Make and Make Do

By Rob Rohde-Szudy - Madison, Wisconsin - USA


Lead Casting

I’ve read about some people worrying about finding a good “connection” for lead shot to weigh down their rudders when there’s a much easier way. Certainly cheaper. Don’t waste your hard-earned cash on shot or epoxy for that kind of job. Casting lead is easy. Kinda fun too. Here’s how you do it.

Here I’m illustrating how I cast a sounding lead, but it works the same for weighting a daggerboard. You just pour the lead into something else.

Here’s what you need

  • 1. Find a steel coffee can. Where you work probably has them in the break room.
  • 2. Go to your auto mechanic and ask if you can have some used tire weights. Chances are he’ll say yes. Fill up the can.
  • 3. You also need a propane camp stove. Charcoal would work too. Don’t do this in the house!

First the necessary safety precautions and disclaimers. This is not kid stuff. Keep them away. Keep pets and uncoordinated people away too. (Apologies to the uncoordinated.) Wear suitable clothing. No synthetics! Cotton coveralls are ideal. Welding gloves are nice, but leather work gloves work. Safety glasses! Most importantly, be aware of what’s going on, and never leave this unattended until everything is cooled off. Nobody else will be held responsible for your actions when messing with hot metals, so be responsible.

That said, I’ve done plenty of this without incident. So on with the show.

Here’s how I made the mold

For the sounding lead mold, I nailed together a stack of scrap wood, and bored it out with a 1.5” spade bit, about 6” deep. Then I nailed on a bottom piece. Nothing to it!

Make a solid base for the mold so the heavy molten lead won’t knock it down as it pours into, and probably all over, the mold. This will be the pour spout. Since we know the pour won’t be very accurate, be sure to keep your feet well-protected, and make sure the liquid lead won’t run anywhere it shouldn’t. Everything in your mini-foundry should be bone dry. At these temperatures water doesn’t just boil – it explodes into steam.

When I did my rudder sink weight, I simply screwed a scrap of plywood to the back and poured the cavity full. Of course I had some nails in the edges to keep the lead in. Sorry I didn’t take photos of that, but it’s the same process as this.

Preparing the can

Also drill ½” hole halfway or 2/3 of the way up the side of the can. That acts as a pour spout and makes pouring much more accurate that over the edge of the can.

Be sure to fit a handle. I bolted on some scrap steel electrical conduit, but anything would work. I wouldn’t try to use vice grips. Too likely to bend the can, and too close to all that heat! Long is good.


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Here’s the setup, ready to heat metal.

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Note the handle on the can.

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Put the can on a camp stove outdoors and start heating. The lead will melt and the steel clips will float to the top where you can skim them off. Use care and dress appropriately. Have I mentioned that this stuff is very hot?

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Getting hot:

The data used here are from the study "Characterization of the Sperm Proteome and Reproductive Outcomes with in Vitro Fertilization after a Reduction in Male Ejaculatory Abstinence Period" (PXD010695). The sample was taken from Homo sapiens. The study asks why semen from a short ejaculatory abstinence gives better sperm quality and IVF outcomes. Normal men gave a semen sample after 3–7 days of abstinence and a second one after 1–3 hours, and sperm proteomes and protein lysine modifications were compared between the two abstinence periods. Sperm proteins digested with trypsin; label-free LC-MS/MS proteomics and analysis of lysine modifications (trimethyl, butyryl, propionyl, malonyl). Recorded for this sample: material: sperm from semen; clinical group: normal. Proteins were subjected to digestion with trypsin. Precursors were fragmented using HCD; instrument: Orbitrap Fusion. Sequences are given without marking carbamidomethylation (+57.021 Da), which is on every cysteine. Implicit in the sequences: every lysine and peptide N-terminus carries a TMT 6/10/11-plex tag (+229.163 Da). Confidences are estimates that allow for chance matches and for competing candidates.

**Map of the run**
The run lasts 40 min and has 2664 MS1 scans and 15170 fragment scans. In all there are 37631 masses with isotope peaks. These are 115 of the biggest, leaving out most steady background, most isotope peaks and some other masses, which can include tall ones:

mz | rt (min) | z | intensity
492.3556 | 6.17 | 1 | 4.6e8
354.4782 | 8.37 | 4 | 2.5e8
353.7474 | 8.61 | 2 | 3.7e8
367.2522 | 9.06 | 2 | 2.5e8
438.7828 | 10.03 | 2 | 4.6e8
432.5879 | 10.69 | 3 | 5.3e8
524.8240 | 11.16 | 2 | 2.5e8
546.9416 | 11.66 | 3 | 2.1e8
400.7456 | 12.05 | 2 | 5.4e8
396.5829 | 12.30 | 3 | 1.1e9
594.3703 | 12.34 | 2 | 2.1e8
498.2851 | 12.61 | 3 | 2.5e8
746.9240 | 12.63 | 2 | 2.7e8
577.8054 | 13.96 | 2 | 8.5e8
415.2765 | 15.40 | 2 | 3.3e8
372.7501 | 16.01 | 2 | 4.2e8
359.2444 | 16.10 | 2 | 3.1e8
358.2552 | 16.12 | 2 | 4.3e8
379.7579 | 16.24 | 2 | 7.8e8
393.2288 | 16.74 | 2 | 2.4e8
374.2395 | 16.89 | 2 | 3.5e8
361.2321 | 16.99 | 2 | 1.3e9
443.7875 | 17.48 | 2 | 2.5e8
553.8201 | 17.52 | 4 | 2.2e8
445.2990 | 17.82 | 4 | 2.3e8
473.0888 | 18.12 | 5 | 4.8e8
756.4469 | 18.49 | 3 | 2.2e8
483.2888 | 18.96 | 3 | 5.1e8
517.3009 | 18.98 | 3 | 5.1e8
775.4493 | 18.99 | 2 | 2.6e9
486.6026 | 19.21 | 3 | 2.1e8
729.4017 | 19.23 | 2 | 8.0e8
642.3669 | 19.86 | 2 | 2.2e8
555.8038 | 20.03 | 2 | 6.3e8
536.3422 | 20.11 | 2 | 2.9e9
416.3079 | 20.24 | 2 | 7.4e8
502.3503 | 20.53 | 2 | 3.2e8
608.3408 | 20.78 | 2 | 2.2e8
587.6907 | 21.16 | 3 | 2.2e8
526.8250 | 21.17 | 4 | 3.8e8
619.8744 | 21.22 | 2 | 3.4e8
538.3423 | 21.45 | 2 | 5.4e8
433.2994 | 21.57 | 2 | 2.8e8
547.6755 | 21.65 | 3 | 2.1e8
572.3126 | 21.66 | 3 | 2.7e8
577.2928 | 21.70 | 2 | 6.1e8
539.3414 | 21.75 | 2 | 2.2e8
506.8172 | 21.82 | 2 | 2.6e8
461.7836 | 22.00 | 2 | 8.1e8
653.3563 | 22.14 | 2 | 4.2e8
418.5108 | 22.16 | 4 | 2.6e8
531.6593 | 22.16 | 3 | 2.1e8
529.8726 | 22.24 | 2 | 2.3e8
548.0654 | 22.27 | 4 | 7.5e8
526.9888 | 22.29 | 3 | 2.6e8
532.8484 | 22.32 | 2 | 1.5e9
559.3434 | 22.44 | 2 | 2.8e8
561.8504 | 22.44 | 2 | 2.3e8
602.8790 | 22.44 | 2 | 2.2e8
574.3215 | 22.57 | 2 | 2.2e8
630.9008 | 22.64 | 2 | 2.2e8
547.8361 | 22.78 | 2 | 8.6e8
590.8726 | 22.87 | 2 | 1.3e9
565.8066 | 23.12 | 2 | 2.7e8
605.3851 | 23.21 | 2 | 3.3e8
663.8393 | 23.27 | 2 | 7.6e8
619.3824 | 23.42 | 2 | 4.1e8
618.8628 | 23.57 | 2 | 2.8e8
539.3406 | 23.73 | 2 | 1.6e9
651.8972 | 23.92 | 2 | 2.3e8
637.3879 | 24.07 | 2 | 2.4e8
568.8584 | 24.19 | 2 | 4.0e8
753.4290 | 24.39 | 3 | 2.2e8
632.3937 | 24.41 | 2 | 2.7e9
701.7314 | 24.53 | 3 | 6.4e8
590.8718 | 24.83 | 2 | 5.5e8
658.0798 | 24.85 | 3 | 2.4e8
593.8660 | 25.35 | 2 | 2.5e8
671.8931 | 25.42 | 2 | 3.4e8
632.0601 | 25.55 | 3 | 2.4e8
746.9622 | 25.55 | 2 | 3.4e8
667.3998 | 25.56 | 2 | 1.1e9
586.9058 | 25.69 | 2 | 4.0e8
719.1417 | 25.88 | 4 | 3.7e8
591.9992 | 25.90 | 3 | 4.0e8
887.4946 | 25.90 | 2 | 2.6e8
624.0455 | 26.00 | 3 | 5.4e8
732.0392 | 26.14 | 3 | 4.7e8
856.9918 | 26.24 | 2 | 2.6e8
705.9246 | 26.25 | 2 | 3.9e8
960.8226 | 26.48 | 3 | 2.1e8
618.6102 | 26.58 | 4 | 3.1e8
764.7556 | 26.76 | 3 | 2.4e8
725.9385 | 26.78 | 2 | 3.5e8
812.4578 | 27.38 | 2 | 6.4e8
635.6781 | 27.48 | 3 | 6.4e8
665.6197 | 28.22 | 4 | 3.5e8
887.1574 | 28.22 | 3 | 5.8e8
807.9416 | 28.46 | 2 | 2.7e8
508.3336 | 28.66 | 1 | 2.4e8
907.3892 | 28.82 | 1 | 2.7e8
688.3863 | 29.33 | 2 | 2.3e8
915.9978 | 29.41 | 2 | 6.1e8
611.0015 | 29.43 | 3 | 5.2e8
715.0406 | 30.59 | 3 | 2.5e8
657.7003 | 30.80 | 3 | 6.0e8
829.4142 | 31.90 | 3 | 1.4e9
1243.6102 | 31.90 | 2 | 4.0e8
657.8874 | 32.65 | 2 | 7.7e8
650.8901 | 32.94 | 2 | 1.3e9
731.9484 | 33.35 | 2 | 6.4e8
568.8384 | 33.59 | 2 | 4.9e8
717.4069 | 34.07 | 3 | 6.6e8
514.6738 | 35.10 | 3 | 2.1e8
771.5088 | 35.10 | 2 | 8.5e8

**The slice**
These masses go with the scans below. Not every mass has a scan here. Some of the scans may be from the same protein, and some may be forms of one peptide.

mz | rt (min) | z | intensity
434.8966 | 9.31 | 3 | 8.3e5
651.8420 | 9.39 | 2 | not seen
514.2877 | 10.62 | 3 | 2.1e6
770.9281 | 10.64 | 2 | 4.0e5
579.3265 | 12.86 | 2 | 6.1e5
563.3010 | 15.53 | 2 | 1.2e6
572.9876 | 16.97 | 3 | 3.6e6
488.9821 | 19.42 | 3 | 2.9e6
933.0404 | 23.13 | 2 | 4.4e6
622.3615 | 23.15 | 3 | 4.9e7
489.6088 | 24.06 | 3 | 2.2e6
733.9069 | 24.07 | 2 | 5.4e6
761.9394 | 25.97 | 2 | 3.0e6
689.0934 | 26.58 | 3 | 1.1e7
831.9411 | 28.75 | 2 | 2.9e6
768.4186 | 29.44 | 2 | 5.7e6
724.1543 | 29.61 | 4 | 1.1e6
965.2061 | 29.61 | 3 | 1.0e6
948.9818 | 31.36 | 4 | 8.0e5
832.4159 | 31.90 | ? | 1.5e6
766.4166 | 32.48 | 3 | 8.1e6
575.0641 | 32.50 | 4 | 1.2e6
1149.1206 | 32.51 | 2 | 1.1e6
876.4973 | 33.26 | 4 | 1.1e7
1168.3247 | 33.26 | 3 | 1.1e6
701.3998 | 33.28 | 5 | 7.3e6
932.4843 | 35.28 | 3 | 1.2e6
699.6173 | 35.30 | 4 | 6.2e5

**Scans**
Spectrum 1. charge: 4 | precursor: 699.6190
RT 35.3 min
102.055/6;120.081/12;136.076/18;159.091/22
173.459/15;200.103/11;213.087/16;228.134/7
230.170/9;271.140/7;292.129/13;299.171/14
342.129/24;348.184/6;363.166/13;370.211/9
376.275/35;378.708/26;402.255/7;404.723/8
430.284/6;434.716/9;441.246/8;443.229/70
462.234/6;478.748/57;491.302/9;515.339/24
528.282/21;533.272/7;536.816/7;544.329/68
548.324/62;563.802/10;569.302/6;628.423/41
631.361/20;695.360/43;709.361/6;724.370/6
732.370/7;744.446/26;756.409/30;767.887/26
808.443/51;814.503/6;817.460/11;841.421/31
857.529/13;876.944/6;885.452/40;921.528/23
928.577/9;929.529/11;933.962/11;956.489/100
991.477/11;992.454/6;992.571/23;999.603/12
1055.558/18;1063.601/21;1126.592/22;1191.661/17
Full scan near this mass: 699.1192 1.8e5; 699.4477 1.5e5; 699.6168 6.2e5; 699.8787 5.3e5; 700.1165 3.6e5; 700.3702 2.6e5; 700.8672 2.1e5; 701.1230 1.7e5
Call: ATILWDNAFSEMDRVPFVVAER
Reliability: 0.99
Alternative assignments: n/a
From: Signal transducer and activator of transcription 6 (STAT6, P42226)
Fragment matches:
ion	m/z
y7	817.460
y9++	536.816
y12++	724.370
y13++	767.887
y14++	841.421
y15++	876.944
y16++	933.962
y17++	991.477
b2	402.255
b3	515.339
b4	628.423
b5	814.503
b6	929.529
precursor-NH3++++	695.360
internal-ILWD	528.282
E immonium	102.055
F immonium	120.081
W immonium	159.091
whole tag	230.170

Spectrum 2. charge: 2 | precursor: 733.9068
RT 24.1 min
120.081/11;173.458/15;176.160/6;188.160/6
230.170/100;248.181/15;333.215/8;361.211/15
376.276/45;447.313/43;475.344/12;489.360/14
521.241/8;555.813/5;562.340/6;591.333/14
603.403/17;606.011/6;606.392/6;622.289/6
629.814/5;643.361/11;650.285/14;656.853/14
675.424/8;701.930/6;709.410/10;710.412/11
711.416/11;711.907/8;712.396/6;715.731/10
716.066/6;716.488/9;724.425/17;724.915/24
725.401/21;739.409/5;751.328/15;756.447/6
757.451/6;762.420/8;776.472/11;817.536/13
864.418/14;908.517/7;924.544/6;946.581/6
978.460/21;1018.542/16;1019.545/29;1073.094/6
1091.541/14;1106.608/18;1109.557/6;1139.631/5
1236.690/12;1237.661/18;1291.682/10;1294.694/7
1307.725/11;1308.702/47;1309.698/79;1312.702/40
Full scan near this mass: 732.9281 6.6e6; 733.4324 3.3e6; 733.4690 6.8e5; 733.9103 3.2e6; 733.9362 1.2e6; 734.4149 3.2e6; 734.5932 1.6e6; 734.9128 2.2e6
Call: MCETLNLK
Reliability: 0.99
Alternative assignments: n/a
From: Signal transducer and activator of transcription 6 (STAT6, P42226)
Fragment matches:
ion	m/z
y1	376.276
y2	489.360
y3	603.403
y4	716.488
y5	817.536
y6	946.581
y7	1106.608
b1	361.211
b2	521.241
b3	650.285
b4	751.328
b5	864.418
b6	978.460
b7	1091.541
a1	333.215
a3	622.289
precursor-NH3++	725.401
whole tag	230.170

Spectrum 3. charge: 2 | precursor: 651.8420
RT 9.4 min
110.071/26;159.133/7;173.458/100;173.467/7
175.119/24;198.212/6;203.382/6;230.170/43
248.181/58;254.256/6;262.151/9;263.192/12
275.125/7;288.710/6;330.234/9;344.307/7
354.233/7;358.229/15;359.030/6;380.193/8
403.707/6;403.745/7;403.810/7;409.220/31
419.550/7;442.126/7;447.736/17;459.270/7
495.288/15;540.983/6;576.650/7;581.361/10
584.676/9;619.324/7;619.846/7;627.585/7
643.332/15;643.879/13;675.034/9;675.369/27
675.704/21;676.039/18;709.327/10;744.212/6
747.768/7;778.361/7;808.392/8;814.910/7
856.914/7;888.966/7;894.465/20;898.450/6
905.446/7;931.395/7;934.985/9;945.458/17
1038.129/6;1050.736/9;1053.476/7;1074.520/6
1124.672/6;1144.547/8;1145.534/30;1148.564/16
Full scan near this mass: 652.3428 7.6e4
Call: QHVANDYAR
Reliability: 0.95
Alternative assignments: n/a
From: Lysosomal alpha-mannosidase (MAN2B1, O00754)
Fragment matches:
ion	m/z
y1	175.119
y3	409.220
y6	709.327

Starting to melt:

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Here I’ve skimmed out the steel clips.

Pour the hot lead into the wooden mold and stand back. Any water in the wood will boil immediately, possibly spattering molten lead. Be prepared! Make sure there is nothing flammable or wet nearby. Fortunately, my wood was pretty dry and just hissed a little.

Then walk away and let it cool.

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Then walk away and let it cool. Don’t try to quench it with water. It’s dangerous and usually ruins the casting. Lead takes a long time to cool. I waited overnight for the sounding lead, but a few hours might be enough for a rudder weight. If it’s a rudder weight, you skip right to shaping. I got to chisel the mold off.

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Lead can be worked with regular woodworking tools.

Lead can be worked with regular woodworking tools. To finish, I drilled and faired a hole in the top for the line, and used the natural depression from cooling as the cup in the bottom for some tallow to collect samples of the sea floor composition.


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A little Rustoleum primer keeps the lead off the hands in use.

I use no-stretch fishing line and store the line on a cheap fishing reel from a yard sale. I bet the right rod could cast this thing ahead of the boat to give it time to sink. But the little rods I have don’t look up to it and I’m sort of afraid to try.

Knot the line in increments convenient to your charts. My inland lake maps are generally in feet, so every ten feet I make a knot group with one knot for each ten feet. I add a 5-foot knot halfway between. So reeling the line in above 75’ of water, I would first see a single knot, then a group of 7 knots.

I also like to have better resolution in very shallow water, so I make a knot every foot from 0-20 feet. Obviously this would be different for those with ocean charts marked in fathoms. One can convert in one’s head, but why take the trouble? I’d just have another line marked in fathoms and wind than one onto the reel when I need it.

One of these days I’ll get around to making this easier by measuring how many inches each turn of the reel produces.

--Rob Rohde-Szudy
Madison, WI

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